Astros offseason: Jason Castro and the history of catcher extensions

Bob Levey

Baseball is boring right now (because they're not playing). So, let's answer a question you never even asked.

Monday was a day of no news and dull posting. What happened Tuesday? Maybe some Tanaka news!

Haha. Good joke. Except it's false. Tanaka didn't pick a team. He picked a new Twitter AVI. Things are so desperate around baseball news that things like this occur.

So, that's it. We're shuttering the shop. We're going on a two-week vacation and not looking back until pitchers and catchers...(what's that? We can't shut it down? ohhkay)

Since we "can't shut off the internet entirely for two whole weeks," we need to write an actual article with more actual analysis. That need means my brain went to different places in the past 24 hours, including focusing on a few lines from Chris Cotillo and Astros County.

In case you missed it over the weekend, Cotillo reported that the Astros and Jason Castro have not even begun extension talks. That's after the two sides agreed on a $2.4 million contract for 2014, avoiding arbitration.

Here's what AC had to say:

HAWT TAKE: So what? Castro has had one decent year, one good year, and is under team control for two more seasons. Why not see how 2014 goes, and reopen negotiations if it looks like 2014 is sustainable?

I, too, was this flippant about a possible extension. It's too early. He just came off his first healthy season (and he wasn't fully healthy the whole time). What am I missing? Extension? Extension? Slow down, hoss.

But, since it's the dead of winter and 60 degrees in Houston right now, it didn't end there. Research was done. Data was collected. Conclusions are forthcoming.

First up, here's my question: how many catchers who have posted season of three WAR or more got extensions? When did they receive said extensions? FanGraphs provided answers, thanks to its filtering ability. Since 2000, there have been 20 catchers who posted seasons of three or more WAR while qualifiying for a batting title.

Of those, four are retired and thus their contract information doesn't live easily on Cot's Baseball Contracts (which was an invaluable resource for this exercise). That leaves 16 catchers who we have data on. Here's the breakdown on how many signed extensions and when:

Signed extensions before FA: 12 (11 if you don't count A.J. Pierzynski, who was non-tendered by the Twins, signed by SF and then signed an extension while still in arb.)
Extension lengths
3 years - 1 (Pierzynski, which may be invalid)
4 years - 4 (Joe Mauer, Yadier Molina, Ramon Hernandez, Kurt Suzuki)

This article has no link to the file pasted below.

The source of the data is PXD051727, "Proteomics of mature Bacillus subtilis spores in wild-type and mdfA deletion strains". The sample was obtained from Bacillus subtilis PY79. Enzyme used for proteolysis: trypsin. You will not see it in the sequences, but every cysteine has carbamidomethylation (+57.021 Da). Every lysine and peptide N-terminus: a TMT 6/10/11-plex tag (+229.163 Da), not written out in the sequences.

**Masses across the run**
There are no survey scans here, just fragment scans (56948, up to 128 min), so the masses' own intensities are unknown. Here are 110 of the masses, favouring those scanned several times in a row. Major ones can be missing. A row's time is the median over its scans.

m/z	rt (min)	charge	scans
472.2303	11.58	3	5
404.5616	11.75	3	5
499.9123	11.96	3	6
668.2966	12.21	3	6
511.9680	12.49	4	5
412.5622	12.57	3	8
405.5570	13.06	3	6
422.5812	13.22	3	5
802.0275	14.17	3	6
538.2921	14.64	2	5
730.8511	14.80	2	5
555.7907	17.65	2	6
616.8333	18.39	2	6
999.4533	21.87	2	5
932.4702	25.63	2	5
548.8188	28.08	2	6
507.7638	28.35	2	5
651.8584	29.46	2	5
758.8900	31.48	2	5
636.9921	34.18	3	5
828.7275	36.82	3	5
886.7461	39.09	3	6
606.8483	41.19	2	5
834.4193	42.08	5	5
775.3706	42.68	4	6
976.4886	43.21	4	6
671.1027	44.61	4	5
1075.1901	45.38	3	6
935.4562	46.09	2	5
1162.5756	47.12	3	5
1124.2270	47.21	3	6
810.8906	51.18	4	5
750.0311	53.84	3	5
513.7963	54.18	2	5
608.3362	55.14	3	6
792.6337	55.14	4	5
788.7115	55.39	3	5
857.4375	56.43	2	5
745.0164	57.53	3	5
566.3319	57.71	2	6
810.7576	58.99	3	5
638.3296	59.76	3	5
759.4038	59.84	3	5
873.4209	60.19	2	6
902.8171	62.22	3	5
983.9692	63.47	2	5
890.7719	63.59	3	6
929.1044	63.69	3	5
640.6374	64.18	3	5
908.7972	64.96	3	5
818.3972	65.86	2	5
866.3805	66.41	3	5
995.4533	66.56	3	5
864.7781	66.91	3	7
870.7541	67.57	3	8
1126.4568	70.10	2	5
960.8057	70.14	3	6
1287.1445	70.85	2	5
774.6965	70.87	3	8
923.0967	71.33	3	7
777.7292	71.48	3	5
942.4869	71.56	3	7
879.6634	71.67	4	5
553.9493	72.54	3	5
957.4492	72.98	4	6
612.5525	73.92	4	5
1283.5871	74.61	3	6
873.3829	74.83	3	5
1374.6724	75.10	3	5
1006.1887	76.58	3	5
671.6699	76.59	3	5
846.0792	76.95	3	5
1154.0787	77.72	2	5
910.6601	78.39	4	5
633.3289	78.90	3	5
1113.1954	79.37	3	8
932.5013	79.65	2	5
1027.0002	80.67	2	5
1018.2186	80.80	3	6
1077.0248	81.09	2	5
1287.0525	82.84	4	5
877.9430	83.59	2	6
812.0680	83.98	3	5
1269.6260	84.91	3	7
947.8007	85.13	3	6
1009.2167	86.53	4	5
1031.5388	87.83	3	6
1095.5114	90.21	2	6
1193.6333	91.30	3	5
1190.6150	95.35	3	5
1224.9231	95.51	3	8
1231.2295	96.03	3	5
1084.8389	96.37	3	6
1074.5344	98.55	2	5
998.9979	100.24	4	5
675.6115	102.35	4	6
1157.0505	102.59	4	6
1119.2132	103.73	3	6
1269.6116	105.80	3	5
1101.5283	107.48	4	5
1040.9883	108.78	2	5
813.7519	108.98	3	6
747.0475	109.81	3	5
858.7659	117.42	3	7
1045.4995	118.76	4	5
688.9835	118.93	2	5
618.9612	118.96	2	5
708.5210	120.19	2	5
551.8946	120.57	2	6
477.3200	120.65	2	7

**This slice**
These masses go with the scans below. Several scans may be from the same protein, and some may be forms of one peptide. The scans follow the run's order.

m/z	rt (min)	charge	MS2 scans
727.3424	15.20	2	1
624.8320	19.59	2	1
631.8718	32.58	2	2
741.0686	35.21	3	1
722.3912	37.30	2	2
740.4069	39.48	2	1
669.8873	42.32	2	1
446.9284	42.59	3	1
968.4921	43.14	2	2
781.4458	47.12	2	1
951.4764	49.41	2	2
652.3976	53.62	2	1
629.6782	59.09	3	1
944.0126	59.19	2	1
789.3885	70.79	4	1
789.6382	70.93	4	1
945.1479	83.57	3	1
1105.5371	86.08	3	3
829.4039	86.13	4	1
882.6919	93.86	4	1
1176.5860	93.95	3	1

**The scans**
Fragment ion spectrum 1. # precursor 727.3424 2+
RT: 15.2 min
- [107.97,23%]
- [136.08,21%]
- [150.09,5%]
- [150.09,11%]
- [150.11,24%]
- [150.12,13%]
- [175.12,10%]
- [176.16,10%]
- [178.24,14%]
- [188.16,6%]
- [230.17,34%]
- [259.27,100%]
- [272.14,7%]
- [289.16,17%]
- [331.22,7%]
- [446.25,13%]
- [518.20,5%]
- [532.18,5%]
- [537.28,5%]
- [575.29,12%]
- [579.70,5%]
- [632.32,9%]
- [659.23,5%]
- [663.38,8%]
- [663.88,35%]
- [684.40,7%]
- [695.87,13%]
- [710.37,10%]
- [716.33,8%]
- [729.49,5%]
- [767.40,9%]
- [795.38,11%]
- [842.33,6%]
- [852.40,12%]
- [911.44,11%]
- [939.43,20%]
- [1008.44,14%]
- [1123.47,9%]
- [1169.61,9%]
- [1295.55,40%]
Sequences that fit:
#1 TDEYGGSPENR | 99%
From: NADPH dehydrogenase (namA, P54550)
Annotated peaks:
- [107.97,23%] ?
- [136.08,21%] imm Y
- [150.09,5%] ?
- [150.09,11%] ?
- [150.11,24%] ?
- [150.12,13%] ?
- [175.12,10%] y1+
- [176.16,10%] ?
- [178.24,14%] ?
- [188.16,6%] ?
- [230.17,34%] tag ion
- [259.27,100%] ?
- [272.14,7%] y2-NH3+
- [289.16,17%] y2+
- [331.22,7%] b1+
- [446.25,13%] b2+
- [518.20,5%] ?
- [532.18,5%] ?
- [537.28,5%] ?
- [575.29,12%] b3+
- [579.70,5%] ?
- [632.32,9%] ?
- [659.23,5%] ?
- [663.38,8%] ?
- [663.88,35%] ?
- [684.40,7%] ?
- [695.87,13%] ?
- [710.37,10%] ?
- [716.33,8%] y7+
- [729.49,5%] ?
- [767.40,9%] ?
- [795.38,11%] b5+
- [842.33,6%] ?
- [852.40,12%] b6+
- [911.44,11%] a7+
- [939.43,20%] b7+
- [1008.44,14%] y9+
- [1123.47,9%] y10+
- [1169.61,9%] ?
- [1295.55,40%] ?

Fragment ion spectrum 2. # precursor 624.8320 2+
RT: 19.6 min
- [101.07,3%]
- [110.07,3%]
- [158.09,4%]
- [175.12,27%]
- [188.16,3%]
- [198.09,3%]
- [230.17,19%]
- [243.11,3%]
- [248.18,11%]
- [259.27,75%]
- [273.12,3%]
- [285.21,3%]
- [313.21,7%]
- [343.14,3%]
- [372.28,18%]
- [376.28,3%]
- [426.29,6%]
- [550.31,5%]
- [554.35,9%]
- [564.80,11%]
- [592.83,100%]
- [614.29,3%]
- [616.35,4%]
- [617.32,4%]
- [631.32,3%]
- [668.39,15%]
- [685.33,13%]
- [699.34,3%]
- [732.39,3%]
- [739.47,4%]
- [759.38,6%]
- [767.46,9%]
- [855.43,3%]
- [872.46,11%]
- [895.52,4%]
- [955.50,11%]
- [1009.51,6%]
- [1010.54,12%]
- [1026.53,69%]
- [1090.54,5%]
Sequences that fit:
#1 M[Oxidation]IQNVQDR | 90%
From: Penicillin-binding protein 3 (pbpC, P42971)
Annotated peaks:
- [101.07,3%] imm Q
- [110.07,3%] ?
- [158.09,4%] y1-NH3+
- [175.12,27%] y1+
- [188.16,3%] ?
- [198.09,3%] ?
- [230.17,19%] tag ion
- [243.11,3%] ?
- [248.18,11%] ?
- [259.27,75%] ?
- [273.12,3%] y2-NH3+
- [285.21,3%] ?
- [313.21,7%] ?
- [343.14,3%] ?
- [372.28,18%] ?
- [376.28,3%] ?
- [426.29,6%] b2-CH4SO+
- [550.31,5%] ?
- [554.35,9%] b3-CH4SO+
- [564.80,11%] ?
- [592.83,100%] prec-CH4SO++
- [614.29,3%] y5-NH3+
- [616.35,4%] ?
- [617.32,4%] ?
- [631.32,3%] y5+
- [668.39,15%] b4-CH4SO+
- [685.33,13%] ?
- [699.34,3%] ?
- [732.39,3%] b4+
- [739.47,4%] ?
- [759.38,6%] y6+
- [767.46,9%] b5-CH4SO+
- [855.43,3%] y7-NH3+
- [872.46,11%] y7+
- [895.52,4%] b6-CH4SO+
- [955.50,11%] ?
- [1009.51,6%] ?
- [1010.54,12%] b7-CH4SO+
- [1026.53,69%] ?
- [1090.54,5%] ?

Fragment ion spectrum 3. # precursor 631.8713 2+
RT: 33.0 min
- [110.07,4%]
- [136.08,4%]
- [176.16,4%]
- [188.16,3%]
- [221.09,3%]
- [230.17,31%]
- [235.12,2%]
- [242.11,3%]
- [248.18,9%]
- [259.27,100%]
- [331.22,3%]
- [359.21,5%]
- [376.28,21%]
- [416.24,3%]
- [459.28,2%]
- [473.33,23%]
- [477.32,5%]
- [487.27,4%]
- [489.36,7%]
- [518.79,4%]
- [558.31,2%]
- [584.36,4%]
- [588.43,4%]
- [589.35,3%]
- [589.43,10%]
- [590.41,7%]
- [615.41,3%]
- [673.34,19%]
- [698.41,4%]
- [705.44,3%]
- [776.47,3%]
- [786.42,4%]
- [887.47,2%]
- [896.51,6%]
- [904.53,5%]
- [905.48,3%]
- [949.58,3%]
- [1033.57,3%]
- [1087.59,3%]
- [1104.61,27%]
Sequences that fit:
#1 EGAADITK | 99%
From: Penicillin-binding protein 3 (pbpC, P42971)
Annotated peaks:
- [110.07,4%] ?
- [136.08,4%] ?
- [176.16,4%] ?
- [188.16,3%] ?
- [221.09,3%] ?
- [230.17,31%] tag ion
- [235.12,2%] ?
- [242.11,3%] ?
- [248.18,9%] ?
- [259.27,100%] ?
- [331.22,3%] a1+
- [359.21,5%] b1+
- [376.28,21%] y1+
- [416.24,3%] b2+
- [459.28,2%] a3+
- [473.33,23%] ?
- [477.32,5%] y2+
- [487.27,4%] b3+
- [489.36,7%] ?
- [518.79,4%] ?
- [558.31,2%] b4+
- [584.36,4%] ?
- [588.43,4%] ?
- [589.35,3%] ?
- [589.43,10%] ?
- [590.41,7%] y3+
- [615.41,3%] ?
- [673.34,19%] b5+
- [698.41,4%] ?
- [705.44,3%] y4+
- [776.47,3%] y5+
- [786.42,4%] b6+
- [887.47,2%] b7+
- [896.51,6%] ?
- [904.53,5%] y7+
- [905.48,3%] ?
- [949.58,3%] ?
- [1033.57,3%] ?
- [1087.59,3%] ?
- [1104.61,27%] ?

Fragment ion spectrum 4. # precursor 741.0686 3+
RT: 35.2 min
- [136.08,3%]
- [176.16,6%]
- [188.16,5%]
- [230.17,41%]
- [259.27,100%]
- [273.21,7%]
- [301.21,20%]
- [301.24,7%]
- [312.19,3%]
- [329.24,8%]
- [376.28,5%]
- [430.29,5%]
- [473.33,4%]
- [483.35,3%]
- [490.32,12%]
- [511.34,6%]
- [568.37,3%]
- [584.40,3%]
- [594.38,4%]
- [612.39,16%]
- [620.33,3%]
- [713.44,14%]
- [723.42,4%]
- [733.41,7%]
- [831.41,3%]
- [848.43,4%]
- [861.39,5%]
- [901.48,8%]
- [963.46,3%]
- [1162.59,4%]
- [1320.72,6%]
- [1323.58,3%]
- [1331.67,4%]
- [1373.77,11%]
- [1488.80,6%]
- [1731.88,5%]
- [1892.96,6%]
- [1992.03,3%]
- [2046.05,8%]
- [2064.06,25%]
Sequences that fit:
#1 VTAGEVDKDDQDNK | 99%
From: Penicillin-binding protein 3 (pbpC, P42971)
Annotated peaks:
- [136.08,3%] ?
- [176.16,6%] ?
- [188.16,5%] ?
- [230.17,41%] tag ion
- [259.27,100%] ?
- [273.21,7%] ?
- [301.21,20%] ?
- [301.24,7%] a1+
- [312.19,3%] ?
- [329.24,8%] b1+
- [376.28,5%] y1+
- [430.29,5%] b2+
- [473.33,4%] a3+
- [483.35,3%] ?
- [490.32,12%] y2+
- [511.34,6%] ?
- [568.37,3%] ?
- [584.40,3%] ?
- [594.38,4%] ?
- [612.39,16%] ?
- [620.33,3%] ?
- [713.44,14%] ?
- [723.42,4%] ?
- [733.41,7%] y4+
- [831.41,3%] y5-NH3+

5 years - 5 (Victor Martinez, Salvador Perez, Jonathan Lucry, Carlos Santana, Miguel Montero)
6 years - 1 (Brian McCann)
9 years - 1 (Buster Posey)
Arb-eligible players who have not signed extensions yet: 3 (Castro, Matt Wieters, Alex Avila)
Players who went through arbitration to FA: 2 (Russell Martin, Geovany Soto)

Of extended players, number who signed extension before arb. began: 7
Who signed in 1st year of arb: 3
Who signed in 2nd year of arb: 0
Who signed in 3rd year of arb: 1

So, of those 16 catchers, 12 signed extensions while still in arbitration. Two of the remaining four are still in arbitration, while one of those (Wieters) has apparently had talks with the Orioles about an extension. Which leaves just three players who are in Castro's situation.

Avila is a complementary player on a great team and, as such, may not get a contract while bigger fish are in the sea in Detroit. Geovany Soto had one good season, flashed some power but never got back to those heights before being traded from the Cubs to the Rangers in the middle of arbitration.

Martin didn't lose time to injuries, but he did see his production slip when he got into arbitration. Though, his situation might be invalid due to the McCourt ownership situation distorting how that team was run in his time there.

Castrocsellsbury_medium

Other than that, most every player on this list either signed an extension before he reached free agency or around his first year of arbitration. Which makes sense, because catchers who are producing at an All-Star level (four WAR or above) are a valuable commodity.

While it's hardly conclusive, it looks like this is the year to watch for an extension for Castro. If he can prove he's healthy this summer, maybe we see a Jose Altuve-type extension. I'm guessing Castro would get between four and five years on a deal, given the history at the position.

But, there's also a chance that the Astros play this out and either trade Castro this summer, next winter or any time before he hits free agency. Not having an extension in place doesn't mean a trade is inevitable. Ultimately, I agree with AC that it's not a big deal. But, looking at history, Castro's lack of an extension despite big-time production does count as unusual.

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